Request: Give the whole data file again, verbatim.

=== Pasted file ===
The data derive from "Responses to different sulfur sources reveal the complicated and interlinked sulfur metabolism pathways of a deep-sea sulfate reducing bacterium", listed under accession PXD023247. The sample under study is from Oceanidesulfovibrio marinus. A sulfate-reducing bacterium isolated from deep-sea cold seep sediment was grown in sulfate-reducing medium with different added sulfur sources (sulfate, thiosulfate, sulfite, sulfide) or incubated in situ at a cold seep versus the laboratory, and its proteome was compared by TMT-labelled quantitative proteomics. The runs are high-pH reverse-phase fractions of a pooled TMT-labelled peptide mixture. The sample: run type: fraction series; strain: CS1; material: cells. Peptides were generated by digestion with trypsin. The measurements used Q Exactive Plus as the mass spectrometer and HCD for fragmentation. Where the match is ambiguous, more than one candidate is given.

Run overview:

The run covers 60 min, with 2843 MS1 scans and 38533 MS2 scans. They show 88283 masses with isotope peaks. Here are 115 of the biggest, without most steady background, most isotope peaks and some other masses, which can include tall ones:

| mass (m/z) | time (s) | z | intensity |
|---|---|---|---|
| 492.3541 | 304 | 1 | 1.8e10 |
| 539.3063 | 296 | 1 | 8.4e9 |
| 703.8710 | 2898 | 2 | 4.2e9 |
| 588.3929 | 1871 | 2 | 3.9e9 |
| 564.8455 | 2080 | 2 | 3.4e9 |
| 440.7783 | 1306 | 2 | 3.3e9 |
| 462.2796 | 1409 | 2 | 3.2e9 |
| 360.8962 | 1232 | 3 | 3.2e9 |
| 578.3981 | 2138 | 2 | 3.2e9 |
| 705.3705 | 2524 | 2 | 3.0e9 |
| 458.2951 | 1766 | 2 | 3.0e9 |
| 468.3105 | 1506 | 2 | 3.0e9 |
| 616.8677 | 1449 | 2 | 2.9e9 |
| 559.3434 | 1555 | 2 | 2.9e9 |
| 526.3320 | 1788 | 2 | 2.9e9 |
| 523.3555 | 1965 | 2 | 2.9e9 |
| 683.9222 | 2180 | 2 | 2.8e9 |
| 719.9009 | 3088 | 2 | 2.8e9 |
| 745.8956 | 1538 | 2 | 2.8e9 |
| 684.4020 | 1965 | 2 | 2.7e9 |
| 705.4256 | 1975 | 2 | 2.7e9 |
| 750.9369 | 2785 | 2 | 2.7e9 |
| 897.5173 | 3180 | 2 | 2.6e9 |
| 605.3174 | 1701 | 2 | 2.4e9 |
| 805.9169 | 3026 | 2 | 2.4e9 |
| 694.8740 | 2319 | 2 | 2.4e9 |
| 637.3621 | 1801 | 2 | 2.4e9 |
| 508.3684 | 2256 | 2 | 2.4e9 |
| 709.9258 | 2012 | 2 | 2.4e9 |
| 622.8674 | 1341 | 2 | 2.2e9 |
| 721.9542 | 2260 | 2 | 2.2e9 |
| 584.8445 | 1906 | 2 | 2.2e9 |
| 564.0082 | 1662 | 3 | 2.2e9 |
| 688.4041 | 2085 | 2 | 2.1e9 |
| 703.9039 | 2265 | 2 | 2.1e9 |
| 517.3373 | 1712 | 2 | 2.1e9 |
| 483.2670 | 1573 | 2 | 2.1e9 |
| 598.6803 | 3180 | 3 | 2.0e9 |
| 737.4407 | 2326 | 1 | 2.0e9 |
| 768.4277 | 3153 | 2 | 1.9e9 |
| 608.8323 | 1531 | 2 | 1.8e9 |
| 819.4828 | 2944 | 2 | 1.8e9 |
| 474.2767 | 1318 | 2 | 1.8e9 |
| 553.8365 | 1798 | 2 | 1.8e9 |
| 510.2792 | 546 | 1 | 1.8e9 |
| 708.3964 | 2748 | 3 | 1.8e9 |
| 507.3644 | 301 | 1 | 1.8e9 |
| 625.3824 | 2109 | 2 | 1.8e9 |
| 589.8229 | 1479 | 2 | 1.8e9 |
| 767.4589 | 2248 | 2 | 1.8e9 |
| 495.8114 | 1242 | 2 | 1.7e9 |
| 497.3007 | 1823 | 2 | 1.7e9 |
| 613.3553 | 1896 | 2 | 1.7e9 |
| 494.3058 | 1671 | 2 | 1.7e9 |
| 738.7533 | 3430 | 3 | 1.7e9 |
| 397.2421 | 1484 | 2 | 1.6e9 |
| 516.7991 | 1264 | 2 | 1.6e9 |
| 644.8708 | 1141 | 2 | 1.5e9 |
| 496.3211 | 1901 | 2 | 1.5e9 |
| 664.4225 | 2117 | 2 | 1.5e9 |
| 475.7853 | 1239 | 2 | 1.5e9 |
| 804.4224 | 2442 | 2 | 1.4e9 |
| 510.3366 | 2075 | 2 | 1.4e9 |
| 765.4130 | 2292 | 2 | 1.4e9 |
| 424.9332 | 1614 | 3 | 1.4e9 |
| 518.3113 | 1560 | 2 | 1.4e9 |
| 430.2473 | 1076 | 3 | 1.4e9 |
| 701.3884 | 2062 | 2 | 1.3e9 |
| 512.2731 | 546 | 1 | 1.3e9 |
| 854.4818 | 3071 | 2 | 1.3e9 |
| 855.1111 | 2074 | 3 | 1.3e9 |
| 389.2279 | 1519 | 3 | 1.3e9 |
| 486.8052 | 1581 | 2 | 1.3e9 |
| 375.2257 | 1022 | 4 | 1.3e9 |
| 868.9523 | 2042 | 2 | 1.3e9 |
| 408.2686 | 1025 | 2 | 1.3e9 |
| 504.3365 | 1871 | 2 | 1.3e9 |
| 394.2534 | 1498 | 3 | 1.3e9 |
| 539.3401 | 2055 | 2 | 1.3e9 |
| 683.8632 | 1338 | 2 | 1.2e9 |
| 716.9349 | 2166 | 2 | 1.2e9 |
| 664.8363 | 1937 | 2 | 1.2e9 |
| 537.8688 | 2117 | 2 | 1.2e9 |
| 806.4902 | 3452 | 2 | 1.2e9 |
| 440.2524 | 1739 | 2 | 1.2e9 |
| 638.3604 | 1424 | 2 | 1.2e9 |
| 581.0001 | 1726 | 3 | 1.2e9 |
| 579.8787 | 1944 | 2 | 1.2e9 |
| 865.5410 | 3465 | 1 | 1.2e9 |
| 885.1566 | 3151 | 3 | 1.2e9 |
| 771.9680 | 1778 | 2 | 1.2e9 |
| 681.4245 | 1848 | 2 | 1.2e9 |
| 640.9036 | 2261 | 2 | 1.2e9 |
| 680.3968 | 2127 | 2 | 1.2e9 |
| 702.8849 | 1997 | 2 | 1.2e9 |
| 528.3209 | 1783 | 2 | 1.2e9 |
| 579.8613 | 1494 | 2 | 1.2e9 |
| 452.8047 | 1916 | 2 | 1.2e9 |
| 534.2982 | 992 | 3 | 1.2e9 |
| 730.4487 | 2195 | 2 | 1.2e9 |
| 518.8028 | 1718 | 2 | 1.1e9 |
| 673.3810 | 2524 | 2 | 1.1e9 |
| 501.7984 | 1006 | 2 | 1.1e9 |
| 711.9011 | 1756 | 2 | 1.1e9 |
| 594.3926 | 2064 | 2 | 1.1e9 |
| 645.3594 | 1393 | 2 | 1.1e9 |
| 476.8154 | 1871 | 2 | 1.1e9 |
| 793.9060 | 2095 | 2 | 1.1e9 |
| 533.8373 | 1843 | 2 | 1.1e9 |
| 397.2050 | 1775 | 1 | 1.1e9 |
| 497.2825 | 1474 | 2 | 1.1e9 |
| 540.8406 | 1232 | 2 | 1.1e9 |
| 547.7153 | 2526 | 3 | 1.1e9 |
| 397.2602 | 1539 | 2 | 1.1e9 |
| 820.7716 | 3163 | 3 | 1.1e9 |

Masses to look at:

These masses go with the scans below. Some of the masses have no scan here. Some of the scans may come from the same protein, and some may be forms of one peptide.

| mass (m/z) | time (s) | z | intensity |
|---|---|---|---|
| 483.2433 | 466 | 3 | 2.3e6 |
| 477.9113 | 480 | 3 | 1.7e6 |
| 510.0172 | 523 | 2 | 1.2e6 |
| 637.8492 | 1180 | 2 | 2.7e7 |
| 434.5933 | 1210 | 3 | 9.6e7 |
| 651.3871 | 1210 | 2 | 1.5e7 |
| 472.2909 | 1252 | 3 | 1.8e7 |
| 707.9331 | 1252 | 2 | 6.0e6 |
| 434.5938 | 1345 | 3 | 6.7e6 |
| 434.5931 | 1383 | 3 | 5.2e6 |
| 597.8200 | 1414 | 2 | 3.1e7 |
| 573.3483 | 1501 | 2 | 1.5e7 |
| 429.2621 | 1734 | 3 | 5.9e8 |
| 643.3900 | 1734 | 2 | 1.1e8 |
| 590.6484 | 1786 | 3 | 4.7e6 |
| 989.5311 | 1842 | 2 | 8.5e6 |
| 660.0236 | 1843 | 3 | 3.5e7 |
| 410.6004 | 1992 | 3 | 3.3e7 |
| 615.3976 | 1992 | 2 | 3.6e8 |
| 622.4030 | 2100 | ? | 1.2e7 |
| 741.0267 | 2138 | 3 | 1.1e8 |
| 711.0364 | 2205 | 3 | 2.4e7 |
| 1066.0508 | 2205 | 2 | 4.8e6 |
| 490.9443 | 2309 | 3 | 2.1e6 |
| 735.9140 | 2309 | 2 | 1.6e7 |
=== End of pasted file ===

The data derive from "Responses to different sulfur sources reveal the complicated and interlinked sulfur metabolism pathways of a deep-sea sulfate reducing bacterium", listed under accession PXD023247. The sample under study is from Oceanidesulfovibrio marinus. A sulfate-reducing bacterium isolated from deep-sea cold seep sediment was grown in sulfate-reducing medium with different added sulfur sources (sulfate, thiosulfate, sulfite, sulfide) or incubated in situ at a cold seep versus the laboratory, and its proteome was compared by TMT-labelled quantitative proteomics. The runs are high-pH reverse-phase fractions of a pooled TMT-labelled peptide mixture. The sample: run type: fraction series; strain: CS1; material: cells. Peptides were generated by digestion with trypsin. The measurements used Q Exactive Plus as the mass spectrometer and HCD for fragmentation. Where the match is ambiguous, more than one candidate is given.

Run overview:

The run covers 60 min, with 2843 MS1 scans and 38533 MS2 scans. They show 88283 masses with isotope peaks. Here are 115 of the biggest, without most steady background, most isotope peaks and some other masses, which can include tall ones:

| mass (m/z) | time (s) | z | intensity |
|---|---|---|---|
| 492.3541 | 304 | 1 | 1.8e10 |
| 539.3063 | 296 | 1 | 8.4e9 |
| 703.8710 | 2898 | 2 | 4.2e9 |
| 588.3929 | 1871 | 2 | 3.9e9 |
| 564.8455 | 2080 | 2 | 3.4e9 |
| 440.7783 | 1306 | 2 | 3.3e9 |
| 462.2796 | 1409 | 2 | 3.2e9 |
| 360.8962 | 1232 | 3 | 3.2e9 |
| 578.3981 | 2138 | 2 | 3.2e9 |
| 705.3705 | 2524 | 2 | 3.0e9 |
| 458.2951 | 1766 | 2 | 3.0e9 |
| 468.3105 | 1506 | 2 | 3.0e9 |
| 616.8677 | 1449 | 2 | 2.9e9 |
| 559.3434 | 1555 | 2 | 2.9e9 |
| 526.3320 | 1788 | 2 | 2.9e9 |
| 523.3555 | 1965 | 2 | 2.9e9 |
| 683.9222 | 2180 | 2 | 2.8e9 |
| 719.9009 | 3088 | 2 | 2.8e9 |
| 745.8956 | 1538 | 2 | 2.8e9 |
| 684.4020 | 1965 | 2 | 2.7e9 |
| 705.4256 | 1975 | 2 | 2.7e9 |
| 750.9369 | 2785 | 2 | 2.7e9 |
| 897.5173 | 3180 | 2 | 2.6e9 |
| 605.3174 | 1701 | 2 | 2.4e9 |
| 805.9169 | 3026 | 2 | 2.4e9 |
| 694.8740 | 2319 | 2 | 2.4e9 |
| 637.3621 | 1801 | 2 | 2.4e9 |
| 508.3684 | 2256 | 2 | 2.4e9 |
| 709.9258 | 2012 | 2 | 2.4e9 |
| 622.8674 | 1341 | 2 | 2.2e9 |
| 721.9542 | 2260 | 2 | 2.2e9 |
| 584.8445 | 1906 | 2 | 2.2e9 |
| 564.0082 | 1662 | 3 | 2.2e9 |
| 688.4041 | 2085 | 2 | 2.1e9 |
| 703.9039 | 2265 | 2 | 2.1e9 |
| 517.3373 | 1712 | 2 | 2.1e9 |
| 483.2670 | 1573 | 2 | 2.1e9 |
| 598.6803 | 3180 | 3 | 2.0e9 |
| 737.4407 | 2326 | 1 | 2.0e9 |
| 768.4277 | 3153 | 2 | 1.9e9 |
| 608.8323 | 1531 | 2 | 1.8e9 |
| 819.4828 | 2944 | 2 | 1.8e9 |
| 474.2767 | 1318 | 2 | 1.8e9 |
| 553.8365 | 1798 | 2 | 1.8e9 |
| 510.2792 | 546 | 1 | 1.8e9 |
| 708.3964 | 2748 | 3 | 1.8e9 |
| 507.3644 | 301 | 1 | 1.8e9 |
| 625.3824 | 2109 | 2 | 1.8e9 |
| 589.8229 | 1479 | 2 | 1.8e9 |
| 767.4589 | 2248 | 2 | 1.8e9 |
| 495.8114 | 1242 | 2 | 1.7e9 |
| 497.3007 | 1823 | 2 | 1.7e9 |
| 613.3553 | 1896 | 2 | 1.7e9 |
| 494.3058 | 1671 | 2 | 1.7e9 |
| 738.7533 | 3430 | 3 | 1.7e9 |
| 397.2421 | 1484 | 2 | 1.6e9 |
| 516.7991 | 1264 | 2 | 1.6e9 |
| 644.8708 | 1141 | 2 | 1.5e9 |
| 496.3211 | 1901 | 2 | 1.5e9 |
| 664.4225 | 2117 | 2 | 1.5e9 |
| 475.7853 | 1239 | 2 | 1.5e9 |
| 804.4224 | 2442 | 2 | 1.4e9 |
| 510.3366 | 2075 | 2 | 1.4e9 |
| 765.4130 | 2292 | 2 | 1.4e9 |
| 424.9332 | 1614 | 3 | 1.4e9 |
| 518.3113 | 1560 | 2 | 1.4e9 |
| 430.2473 | 1076 | 3 | 1.4e9 |
| 701.3884 | 2062 | 2 | 1.3e9 |
| 512.2731 | 546 | 1 | 1.3e9 |
| 854.4818 | 3071 | 2 | 1.3e9 |
| 855.1111 | 2074 | 3 | 1.3e9 |
| 389.2279 | 1519 | 3 | 1.3e9 |
| 486.8052 | 1581 | 2 | 1.3e9 |
| 375.2257 | 1022 | 4 | 1.3e9 |
| 868.9523 | 2042 | 2 | 1.3e9 |
| 408.2686 | 1025 | 2 | 1.3e9 |
| 504.3365 | 1871 | 2 | 1.3e9 |
| 394.2534 | 1498 | 3 | 1.3e9 |
| 539.3401 | 2055 | 2 | 1.3e9 |
| 683.8632 | 1338 | 2 | 1.2e9 |
| 716.9349 | 2166 | 2 | 1.2e9 |
| 664.8363 | 1937 | 2 | 1.2e9 |
| 537.8688 | 2117 | 2 | 1.2e9 |
| 806.4902 | 3452 | 2 | 1.2e9 |
| 440.2524 | 1739 | 2 | 1.2e9 |
| 638.3604 | 1424 | 2 | 1.2e9 |
| 581.0001 | 1726 | 3 | 1.2e9 |
| 579.8787 | 1944 | 2 | 1.2e9 |
| 865.5410 | 3465 | 1 | 1.2e9 |
| 885.1566 | 3151 | 3 | 1.2e9 |
| 771.9680 | 1778 | 2 | 1.2e9 |
| 681.4245 | 1848 | 2 | 1.2e9 |
| 640.9036 | 2261 | 2 | 1.2e9 |
| 680.3968 | 2127 | 2 | 1.2e9 |
| 702.8849 | 1997 | 2 | 1.2e9 |
| 528.3209 | 1783 | 2 | 1.2e9 |
| 579.8613 | 1494 | 2 | 1.2e9 |
| 452.8047 | 1916 | 2 | 1.2e9 |
| 534.2982 | 992 | 3 | 1.2e9 |
| 730.4487 | 2195 | 2 | 1.2e9 |
| 518.8028 | 1718 | 2 | 1.1e9 |
| 673.3810 | 2524 | 2 | 1.1e9 |
| 501.7984 | 1006 | 2 | 1.1e9 |
| 711.9011 | 1756 | 2 | 1.1e9 |
| 594.3926 | 2064 | 2 | 1.1e9 |
| 645.3594 | 1393 | 2 | 1.1e9 |
| 476.8154 | 1871 | 2 | 1.1e9 |
| 793.9060 | 2095 | 2 | 1.1e9 |
| 533.8373 | 1843 | 2 | 1.1e9 |
| 397.2050 | 1775 | 1 | 1.1e9 |
| 497.2825 | 1474 | 2 | 1.1e9 |
| 540.8406 | 1232 | 2 | 1.1e9 |
| 547.7153 | 2526 | 3 | 1.1e9 |
| 397.2602 | 1539 | 2 | 1.1e9 |
| 820.7716 | 3163 | 3 | 1.1e9 |

Masses to look at:

These masses go with the scans below. Some of the masses have no scan here. Some of the scans may come from the same protein, and some may be forms of one peptide.

| mass (m/z) | time (s) | z | intensity |
|---|---|---|---|
| 483.2433 | 466 | 3 | 2.3e6 |
| 477.9113 | 480 | 3 | 1.7e6 |
| 510.0172 | 523 | 2 | 1.2e6 |
| 637.8492 | 1180 | 2 | 2.7e7 |
| 434.5933 | 1210 | 3 | 9.6e7 |
| 651.3871 | 1210 | 2 | 1.5e7 |
| 472.2909 | 1252 | 3 | 1.8e7 |
| 707.9331 | 1252 | 2 | 6.0e6 |
| 434.5938 | 1345 | 3 | 6.7e6 |
| 434.5931 | 1383 | 3 | 5.2e6 |
| 597.8200 | 1414 | 2 | 3.1e7 |
| 573.3483 | 1501 | 2 | 1.5e7 |
| 429.2621 | 1734 | 3 | 5.9e8 |
| 643.3900 | 1734 | 2 | 1.1e8 |
| 590.6484 | 1786 | 3 | 4.7e6 |
| 989.5311 | 1842 | 2 | 8.5e6 |
| 660.0236 | 1843 | 3 | 3.5e7 |
| 410.6004 | 1992 | 3 | 3.3e7 |
| 615.3976 | 1992 | 2 | 3.6e8 |
| 622.4030 | 2100 | ? | 1.2e7 |
| 741.0267 | 2138 | 3 | 1.1e8 |
| 711.0364 | 2205 | 3 | 2.4e7 |
| 1066.0508 | 2205 | 2 | 4.8e6 |
| 490.9443 | 2309 | 3 | 2.1e6 |
| 735.9140 | 2309 | 2 | 1.6e7 |